Coaching and mentoring are closely related forms of professional support and development provided for practitioners, depending on their needs at different stages of their careers. Coaching involves facilitation, often by someone external to the institution, in situations where teachers are seeking to review their established practice or engage with some new practice. Mentoring is usually associated with early career development or with moments when a teacher is moving into a new role. Mentoring is usually carried out by more experienced members of the same institution with less experienced teachers. Both coaches and mentors have advisory functions, and both processes call for the individual being coached or mentored to be actively involved in goal-setting and reflective practice. Depending on the scale and scope of a project, TransformELT consultants operate as specialist coaches themselves, or as trainers, enabling experienced teachers to become mentors or coaches.
Whether a fresh endeavour or the reform of an existing curriculum, curriculum development is a complex undertaking, and needs to be approached systemically. For a curriculum to have a real impact on teaching and learning, it has to be much more than an inventory of content, and should address a nexus of interwoven elements: teacher preparation, professional development, materials design, learning resources, modes of delivery and assessment – each of these factors needs to be seen in relation to the others. The integrity of a curriculum and its effective implementation depend on a detailed awareness of these reciprocal impacts. Our view of curriculum design is of a blueprint for a dynamic learning process that is capable of adaptation in a changing educational environment, with scope for change and further development.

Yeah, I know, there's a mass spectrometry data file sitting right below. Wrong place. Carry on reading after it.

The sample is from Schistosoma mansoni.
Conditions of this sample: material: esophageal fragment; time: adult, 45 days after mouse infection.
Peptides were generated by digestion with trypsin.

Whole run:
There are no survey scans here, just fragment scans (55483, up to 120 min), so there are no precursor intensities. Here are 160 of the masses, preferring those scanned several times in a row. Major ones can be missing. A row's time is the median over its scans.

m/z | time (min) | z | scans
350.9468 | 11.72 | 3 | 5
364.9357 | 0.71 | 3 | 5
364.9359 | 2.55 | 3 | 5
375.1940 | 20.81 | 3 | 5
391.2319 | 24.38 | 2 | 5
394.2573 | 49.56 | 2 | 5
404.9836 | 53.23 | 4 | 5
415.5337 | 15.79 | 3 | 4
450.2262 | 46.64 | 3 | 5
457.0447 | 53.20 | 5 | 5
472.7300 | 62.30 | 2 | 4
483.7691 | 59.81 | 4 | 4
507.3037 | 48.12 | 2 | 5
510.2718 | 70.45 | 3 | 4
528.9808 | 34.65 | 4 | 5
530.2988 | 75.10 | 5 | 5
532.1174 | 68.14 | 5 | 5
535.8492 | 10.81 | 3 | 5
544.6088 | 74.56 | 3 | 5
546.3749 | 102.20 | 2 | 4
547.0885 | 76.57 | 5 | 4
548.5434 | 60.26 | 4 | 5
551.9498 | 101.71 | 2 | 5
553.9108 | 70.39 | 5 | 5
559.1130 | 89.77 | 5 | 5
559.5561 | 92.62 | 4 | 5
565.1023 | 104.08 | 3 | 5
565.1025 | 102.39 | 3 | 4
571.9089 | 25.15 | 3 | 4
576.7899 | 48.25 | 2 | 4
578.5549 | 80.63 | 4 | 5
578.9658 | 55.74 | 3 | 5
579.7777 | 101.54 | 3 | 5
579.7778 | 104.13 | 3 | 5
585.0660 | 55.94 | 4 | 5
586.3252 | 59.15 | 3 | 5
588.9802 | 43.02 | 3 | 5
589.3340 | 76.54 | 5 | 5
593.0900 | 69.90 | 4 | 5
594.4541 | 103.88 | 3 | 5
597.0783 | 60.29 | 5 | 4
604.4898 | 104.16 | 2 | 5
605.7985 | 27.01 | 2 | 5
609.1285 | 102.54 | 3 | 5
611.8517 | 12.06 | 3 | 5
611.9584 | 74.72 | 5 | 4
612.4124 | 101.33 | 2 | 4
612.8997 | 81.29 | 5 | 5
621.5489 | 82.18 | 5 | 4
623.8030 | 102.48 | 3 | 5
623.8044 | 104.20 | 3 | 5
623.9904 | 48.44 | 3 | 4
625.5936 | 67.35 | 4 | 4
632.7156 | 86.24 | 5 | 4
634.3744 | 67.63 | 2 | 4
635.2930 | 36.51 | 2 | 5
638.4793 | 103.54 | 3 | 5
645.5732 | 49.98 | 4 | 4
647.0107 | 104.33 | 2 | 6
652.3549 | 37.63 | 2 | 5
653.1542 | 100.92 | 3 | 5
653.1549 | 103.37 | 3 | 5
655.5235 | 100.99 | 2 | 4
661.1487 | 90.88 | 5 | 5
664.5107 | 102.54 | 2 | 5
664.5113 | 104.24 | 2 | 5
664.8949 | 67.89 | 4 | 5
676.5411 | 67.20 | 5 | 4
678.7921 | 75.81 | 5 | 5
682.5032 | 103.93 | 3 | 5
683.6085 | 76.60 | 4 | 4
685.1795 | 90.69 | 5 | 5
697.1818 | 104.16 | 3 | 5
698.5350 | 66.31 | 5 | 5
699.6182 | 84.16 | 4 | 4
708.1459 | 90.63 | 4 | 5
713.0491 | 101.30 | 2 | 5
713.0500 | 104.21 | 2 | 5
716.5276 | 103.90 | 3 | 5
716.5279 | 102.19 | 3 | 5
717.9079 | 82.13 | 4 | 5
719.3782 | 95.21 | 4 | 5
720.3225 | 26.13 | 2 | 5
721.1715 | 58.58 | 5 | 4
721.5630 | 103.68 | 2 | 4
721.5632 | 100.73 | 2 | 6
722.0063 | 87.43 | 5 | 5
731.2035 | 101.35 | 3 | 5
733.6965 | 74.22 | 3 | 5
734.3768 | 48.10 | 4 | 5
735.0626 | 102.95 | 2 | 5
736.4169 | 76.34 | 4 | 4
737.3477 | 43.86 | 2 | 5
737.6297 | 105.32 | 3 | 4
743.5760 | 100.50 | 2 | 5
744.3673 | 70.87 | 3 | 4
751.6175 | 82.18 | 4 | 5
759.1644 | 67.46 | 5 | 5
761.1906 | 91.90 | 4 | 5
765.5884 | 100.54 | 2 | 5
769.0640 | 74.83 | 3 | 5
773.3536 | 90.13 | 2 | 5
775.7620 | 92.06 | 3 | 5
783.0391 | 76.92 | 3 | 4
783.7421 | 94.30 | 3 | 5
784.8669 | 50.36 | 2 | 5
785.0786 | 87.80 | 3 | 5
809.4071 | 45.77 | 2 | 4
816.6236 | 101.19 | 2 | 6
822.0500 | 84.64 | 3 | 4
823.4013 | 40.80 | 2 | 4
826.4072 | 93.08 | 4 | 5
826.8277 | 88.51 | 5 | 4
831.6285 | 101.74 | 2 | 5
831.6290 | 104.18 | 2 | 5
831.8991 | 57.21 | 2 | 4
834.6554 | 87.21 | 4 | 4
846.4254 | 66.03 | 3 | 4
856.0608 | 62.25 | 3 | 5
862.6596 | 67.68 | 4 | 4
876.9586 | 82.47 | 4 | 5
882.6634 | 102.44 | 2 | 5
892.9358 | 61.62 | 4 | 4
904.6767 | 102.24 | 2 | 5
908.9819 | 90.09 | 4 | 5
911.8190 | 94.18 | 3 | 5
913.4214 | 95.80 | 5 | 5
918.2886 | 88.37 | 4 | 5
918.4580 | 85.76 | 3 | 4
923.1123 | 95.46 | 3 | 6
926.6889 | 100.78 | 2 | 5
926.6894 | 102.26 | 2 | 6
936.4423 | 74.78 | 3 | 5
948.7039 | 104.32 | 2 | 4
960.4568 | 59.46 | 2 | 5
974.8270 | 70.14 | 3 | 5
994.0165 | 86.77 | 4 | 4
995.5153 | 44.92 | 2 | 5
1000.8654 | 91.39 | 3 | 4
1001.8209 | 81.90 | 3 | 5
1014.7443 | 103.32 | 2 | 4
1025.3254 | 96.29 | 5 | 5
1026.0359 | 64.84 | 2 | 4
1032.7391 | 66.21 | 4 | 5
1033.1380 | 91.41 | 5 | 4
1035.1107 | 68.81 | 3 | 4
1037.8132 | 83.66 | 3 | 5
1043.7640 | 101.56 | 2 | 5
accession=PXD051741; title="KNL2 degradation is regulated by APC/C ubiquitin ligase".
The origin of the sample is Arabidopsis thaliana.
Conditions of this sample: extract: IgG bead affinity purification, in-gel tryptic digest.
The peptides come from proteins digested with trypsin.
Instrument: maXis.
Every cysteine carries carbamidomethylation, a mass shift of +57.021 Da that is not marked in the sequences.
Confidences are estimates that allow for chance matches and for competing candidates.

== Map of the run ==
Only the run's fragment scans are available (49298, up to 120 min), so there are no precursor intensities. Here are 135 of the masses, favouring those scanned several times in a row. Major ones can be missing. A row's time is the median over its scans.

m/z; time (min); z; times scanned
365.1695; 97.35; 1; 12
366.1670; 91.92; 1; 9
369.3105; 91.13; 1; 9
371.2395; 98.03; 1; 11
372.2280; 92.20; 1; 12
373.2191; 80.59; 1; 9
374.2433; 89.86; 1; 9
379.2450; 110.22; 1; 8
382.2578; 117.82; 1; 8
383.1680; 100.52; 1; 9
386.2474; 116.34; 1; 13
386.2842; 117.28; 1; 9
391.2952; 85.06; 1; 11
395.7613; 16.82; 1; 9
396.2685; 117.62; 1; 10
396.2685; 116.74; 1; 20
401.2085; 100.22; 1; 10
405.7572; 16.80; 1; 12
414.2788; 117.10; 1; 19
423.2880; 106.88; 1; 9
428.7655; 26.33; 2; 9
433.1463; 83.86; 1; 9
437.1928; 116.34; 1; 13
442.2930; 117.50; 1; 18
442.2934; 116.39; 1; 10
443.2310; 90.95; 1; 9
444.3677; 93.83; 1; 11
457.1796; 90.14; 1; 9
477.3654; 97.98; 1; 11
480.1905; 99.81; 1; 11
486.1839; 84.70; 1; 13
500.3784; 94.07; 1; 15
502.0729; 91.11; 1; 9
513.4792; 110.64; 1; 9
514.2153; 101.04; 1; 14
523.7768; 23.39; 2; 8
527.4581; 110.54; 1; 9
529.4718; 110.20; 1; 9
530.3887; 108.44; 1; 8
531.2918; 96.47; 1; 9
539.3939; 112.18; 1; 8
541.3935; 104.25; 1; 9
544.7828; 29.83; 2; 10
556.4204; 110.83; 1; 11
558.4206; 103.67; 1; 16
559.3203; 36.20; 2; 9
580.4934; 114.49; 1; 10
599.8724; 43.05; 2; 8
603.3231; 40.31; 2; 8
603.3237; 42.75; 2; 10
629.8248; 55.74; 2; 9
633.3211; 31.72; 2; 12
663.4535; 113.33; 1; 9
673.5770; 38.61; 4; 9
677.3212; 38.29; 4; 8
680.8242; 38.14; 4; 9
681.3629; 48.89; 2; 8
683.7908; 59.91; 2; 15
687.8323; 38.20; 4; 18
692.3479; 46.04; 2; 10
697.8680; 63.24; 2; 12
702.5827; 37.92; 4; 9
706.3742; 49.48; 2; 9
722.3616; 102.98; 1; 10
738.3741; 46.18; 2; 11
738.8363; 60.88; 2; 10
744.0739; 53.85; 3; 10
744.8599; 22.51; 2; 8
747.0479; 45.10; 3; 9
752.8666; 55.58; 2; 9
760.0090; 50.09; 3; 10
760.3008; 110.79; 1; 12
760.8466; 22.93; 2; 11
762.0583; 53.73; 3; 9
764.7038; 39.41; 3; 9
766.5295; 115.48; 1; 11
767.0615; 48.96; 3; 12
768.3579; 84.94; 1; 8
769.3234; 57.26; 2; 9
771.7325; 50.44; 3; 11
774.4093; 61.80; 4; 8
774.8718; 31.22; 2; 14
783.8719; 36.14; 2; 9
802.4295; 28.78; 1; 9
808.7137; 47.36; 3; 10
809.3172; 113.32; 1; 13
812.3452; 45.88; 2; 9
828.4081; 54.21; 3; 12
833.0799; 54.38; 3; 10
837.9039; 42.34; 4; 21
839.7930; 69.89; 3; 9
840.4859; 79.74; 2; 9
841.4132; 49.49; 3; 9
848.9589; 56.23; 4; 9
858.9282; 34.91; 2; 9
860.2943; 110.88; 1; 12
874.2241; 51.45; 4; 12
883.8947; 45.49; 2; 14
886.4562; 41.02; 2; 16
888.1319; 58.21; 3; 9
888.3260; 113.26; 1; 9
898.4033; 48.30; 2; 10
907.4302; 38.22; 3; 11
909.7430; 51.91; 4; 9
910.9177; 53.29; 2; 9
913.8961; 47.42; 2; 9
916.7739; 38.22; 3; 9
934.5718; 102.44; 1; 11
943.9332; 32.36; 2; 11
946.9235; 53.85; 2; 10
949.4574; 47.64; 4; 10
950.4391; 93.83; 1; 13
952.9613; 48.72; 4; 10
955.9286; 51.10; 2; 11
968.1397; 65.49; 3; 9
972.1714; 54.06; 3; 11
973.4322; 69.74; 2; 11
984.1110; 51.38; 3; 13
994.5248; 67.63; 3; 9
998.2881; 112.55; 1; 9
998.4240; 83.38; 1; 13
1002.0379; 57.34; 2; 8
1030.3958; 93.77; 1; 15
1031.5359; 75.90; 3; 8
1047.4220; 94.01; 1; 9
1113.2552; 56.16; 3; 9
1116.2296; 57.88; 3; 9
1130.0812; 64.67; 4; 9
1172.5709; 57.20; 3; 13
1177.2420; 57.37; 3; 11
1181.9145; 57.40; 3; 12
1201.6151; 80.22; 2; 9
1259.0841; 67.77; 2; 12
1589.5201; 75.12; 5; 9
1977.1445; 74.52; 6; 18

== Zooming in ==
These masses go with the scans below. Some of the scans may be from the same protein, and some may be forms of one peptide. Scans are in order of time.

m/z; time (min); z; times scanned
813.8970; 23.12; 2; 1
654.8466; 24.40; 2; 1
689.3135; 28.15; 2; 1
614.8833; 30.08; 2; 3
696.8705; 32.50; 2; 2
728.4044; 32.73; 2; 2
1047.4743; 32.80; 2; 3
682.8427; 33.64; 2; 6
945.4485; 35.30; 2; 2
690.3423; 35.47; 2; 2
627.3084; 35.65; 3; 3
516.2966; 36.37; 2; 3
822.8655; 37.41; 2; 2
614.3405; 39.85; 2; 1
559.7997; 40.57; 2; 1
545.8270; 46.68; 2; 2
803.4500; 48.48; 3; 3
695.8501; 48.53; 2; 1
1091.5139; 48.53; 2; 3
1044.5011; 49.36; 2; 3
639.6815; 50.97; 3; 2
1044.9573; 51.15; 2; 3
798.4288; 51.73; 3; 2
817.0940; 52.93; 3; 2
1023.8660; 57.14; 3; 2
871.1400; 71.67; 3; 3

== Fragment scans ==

As with all of TransformELT’s projects, our work on materials development always proceeds from a thorough investigation of target contexts and learner needs. Whether it entails developing a curriculum for a global product or writing a country-specific textbook, our materials development is informed by an appreciation of the culture or cultures of the learners, their learning priorities and how their attitude to language learning is influenced by educational traditions. Although our materials writers all have extensive experience of writing for both global and local contexts, their approach is based on sharing and nurturing local expertise. Rather than imposing predetermined solutions, they approach materials projects with professional curiosity, and as far as possible pursue a policy of working collaboratively with local practitioners to develop capacity and sustainability.